A lesson from Niger.
During my recent mission trip to Niger, Africa, I noticed a startling difference from the United States. Traffic lights! After spending a week in the city of Niamey, I only saw 5 traffic lights and 4 of those weren’t even on. But, even without traffic lights, thousands of people took to the streets each day.
Cars, trucks, vans crowded with people, camels hauling goods, mules pulling carts, motorcycles darting through traffic, and countless people walking, all moving to a rhythm. The city was alive and chaotic. At first glance, it seemed like everyone was rushing to important business or appointments. But, a closer look revealed something more significant; all of this activity is directed at one goal…gathering daily bread.
“Give us this day our daily bread.”
Matthew 6:11 NKJV
People around every corner were searching for their next meal. In the mornings, we saw people hurrying to get their first meal. After this, we saw people of all ages laboring or selling goods to make money to buy their next meal. Getting daily bread is well established in the culture of Niger. One of my friends asked a farmer why he didn’t plant more in his field and sell the crops. The farmer said he had enough for his family to survive.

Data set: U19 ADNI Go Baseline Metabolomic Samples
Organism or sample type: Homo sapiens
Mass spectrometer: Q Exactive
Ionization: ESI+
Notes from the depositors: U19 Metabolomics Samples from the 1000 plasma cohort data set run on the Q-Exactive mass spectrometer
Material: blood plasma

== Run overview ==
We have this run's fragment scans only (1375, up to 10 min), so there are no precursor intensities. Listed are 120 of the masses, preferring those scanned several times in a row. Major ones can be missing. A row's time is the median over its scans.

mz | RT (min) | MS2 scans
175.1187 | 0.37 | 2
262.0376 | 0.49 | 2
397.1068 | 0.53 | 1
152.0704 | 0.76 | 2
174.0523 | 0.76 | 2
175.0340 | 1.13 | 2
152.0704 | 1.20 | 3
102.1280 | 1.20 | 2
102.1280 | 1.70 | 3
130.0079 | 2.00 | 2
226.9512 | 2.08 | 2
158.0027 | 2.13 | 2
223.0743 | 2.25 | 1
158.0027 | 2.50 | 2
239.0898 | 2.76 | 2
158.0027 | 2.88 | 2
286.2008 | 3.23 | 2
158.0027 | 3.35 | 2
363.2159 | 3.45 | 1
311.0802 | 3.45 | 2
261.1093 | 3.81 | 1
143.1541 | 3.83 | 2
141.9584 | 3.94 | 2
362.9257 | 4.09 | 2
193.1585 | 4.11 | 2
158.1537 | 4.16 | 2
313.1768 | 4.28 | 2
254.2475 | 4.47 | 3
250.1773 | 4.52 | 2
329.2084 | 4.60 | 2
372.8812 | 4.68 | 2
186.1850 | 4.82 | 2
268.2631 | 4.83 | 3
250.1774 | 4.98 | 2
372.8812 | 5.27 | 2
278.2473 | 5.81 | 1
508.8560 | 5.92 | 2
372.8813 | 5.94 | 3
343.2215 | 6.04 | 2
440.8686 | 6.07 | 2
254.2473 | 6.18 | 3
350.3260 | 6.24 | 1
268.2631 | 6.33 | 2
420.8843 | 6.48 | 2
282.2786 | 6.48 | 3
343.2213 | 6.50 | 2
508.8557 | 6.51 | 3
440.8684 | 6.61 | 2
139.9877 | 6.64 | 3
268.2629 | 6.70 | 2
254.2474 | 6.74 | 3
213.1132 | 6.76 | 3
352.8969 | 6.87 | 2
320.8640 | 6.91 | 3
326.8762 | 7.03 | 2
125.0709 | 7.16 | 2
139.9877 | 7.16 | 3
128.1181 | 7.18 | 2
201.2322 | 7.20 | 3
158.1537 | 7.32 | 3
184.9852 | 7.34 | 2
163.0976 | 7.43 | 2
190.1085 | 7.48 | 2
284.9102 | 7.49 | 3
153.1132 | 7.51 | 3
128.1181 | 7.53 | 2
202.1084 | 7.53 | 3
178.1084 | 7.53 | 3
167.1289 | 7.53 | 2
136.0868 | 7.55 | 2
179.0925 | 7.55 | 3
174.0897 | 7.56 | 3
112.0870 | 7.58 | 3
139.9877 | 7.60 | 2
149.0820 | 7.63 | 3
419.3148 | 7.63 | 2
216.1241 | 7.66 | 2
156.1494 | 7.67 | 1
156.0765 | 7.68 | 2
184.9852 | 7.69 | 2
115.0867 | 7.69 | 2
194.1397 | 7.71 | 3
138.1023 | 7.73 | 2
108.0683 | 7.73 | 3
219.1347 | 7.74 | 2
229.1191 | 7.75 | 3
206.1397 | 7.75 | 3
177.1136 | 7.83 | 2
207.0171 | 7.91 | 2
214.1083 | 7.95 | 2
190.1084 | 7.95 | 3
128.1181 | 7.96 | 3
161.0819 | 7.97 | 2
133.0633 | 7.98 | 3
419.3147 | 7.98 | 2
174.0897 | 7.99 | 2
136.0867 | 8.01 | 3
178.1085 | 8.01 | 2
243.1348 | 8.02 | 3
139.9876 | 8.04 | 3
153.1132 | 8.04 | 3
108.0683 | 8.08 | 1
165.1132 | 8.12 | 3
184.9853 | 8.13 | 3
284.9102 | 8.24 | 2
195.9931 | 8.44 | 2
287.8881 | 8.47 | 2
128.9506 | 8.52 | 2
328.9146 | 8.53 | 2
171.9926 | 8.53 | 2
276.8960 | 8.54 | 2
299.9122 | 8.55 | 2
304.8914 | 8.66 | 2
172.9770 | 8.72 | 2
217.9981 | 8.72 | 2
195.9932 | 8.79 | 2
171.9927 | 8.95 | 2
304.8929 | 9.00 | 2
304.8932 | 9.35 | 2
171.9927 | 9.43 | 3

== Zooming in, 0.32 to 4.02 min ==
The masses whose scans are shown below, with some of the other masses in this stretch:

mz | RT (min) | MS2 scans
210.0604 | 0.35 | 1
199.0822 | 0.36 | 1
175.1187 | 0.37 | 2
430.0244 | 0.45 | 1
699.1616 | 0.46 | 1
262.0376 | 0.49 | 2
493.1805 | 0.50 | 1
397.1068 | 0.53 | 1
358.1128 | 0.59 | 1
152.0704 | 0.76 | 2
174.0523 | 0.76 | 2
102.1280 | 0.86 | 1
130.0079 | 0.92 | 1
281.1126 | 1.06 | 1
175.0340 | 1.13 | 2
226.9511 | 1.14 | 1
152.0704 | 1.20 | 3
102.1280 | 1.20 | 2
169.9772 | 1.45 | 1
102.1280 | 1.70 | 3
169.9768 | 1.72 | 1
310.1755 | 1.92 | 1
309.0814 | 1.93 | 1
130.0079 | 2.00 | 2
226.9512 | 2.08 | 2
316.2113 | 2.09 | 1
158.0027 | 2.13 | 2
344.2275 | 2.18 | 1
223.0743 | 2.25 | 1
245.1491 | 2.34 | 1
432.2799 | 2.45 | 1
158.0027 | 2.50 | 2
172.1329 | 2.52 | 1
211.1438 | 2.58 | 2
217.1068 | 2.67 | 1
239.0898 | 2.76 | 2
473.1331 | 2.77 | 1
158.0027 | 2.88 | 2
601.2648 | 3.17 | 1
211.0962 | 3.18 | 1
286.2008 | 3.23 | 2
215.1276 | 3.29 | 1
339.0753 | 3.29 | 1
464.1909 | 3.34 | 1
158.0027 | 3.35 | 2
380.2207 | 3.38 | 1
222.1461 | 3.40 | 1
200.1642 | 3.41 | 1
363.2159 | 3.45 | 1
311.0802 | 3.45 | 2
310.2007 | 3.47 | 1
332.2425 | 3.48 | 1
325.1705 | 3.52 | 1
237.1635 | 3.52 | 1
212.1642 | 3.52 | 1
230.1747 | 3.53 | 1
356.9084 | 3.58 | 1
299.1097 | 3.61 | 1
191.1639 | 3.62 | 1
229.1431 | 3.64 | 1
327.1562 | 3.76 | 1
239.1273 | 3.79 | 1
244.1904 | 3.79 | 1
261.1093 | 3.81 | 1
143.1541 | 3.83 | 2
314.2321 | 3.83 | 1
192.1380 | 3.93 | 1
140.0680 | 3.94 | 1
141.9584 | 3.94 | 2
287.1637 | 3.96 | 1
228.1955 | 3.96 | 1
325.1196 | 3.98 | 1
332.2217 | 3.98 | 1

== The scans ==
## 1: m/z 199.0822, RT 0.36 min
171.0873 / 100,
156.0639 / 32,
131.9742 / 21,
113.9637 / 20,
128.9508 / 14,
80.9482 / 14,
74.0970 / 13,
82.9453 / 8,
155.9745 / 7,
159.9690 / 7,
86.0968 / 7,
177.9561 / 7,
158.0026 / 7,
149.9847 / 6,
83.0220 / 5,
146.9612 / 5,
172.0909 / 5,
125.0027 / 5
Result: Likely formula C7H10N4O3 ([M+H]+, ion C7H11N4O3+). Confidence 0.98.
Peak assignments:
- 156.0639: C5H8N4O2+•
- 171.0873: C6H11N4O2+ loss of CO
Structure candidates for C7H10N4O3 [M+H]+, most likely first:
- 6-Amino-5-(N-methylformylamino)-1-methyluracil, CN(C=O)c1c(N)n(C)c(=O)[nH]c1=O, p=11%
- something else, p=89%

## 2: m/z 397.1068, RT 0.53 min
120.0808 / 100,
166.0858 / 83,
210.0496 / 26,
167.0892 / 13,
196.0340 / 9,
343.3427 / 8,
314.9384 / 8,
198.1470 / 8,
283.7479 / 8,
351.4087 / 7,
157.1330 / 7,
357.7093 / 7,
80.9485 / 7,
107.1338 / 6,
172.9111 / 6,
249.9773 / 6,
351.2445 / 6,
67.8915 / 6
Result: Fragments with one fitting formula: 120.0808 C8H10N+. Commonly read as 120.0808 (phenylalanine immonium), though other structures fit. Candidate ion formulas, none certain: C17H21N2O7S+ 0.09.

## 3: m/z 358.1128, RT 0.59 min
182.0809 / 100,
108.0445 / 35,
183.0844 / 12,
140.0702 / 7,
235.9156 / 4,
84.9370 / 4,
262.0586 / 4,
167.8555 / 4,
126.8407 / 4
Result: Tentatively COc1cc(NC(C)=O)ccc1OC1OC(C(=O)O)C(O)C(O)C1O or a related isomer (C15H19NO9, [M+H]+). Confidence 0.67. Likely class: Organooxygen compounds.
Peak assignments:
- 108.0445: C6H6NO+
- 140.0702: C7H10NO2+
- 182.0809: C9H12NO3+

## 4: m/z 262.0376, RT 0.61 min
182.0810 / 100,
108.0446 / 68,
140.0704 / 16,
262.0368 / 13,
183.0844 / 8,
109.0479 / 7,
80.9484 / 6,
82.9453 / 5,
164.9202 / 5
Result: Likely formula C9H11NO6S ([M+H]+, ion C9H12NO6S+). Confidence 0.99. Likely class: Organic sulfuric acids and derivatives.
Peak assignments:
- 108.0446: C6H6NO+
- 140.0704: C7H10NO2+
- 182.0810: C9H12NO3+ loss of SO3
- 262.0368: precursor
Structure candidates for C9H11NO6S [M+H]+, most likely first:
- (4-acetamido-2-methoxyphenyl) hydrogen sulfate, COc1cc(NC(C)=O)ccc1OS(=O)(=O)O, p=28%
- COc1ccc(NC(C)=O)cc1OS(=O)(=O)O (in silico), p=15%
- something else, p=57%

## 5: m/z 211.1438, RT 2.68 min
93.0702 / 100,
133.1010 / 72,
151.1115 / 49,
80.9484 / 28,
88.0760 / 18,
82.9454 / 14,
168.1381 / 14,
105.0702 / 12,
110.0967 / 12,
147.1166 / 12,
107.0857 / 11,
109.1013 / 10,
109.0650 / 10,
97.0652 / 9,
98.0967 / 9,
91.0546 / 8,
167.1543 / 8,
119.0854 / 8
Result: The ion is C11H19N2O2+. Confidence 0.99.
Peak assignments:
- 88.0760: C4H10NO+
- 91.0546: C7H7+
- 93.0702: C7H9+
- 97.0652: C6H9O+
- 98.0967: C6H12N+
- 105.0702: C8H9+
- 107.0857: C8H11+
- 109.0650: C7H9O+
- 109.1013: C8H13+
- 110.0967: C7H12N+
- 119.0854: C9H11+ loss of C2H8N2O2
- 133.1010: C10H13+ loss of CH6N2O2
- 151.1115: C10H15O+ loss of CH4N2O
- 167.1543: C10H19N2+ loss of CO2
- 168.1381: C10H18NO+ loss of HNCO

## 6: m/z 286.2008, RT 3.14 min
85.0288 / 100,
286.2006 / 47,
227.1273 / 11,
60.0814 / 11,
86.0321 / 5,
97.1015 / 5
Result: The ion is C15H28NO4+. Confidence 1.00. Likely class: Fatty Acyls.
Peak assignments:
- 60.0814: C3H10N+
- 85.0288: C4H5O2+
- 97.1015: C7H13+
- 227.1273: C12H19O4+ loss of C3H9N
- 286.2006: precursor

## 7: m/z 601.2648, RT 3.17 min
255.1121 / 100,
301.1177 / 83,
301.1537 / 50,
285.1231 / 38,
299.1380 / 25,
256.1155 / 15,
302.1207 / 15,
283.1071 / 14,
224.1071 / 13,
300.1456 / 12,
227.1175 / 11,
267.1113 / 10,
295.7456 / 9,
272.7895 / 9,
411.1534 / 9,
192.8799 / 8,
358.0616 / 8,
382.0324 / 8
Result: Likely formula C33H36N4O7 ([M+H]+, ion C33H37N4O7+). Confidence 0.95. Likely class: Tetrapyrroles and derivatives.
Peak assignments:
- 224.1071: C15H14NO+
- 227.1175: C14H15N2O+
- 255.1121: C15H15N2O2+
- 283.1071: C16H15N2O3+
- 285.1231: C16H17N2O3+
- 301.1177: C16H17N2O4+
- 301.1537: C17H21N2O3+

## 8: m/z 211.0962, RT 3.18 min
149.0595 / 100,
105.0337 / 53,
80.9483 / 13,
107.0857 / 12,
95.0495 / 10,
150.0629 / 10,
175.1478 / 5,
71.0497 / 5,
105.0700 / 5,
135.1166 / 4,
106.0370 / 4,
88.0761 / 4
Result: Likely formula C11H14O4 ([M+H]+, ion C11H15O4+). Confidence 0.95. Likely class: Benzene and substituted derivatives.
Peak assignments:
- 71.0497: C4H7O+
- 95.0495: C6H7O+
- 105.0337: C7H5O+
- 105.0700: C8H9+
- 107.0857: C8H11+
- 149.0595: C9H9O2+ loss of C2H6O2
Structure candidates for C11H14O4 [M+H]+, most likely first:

The American capitalist entrepreneur in me wanted to say “seize the opportunity and work to get ahead to be happy”! But what I came to realize is that most of the people of Niger whom we encountered were already happy. They were living in their context, not our get more, do more, need more context. It’s easy to go to Niger and think the people would be happier if they had the luxuries we posses. But, even without running water, electricity, central air, Walmart or Target, fast food, and iPads; we still saw smiles on faces. Why? Because the people of Niger are thankful for the daily provisions they receive from God.
This is a valuable lesson for us. Many people in our western culture have an abundance of things, but a deficit in joy. We have nice cars, beautiful homes, electronics and appliances to make life easier, and the wealth to travel the world, but suffer from high levels of depression. Many of us are discontent with what we have because we always want more. I’m not saying we should look at the people of Niger and be thankful because we are blessed with more than them. I’m not saying we can’t complain because we’ve been blessed with so much more than they have. Instead, I’m proposing we should look at their attitude of thanksgiving and joy (regardless of what they have) and learn to be thankful as well.
I think we would all have a higher quality of emotional and spiritual life if we learn to be thankful for daily bread first. It doesn’t matter if we have an abundance or if we’re living paycheck to paycheck, we can still open our hearts to God in thanksgiving and have joy. Before we ask God for anything else, we should thank him for what he has already provided. It doesn’t matter if we have a little or a lot, all that we have comes from God.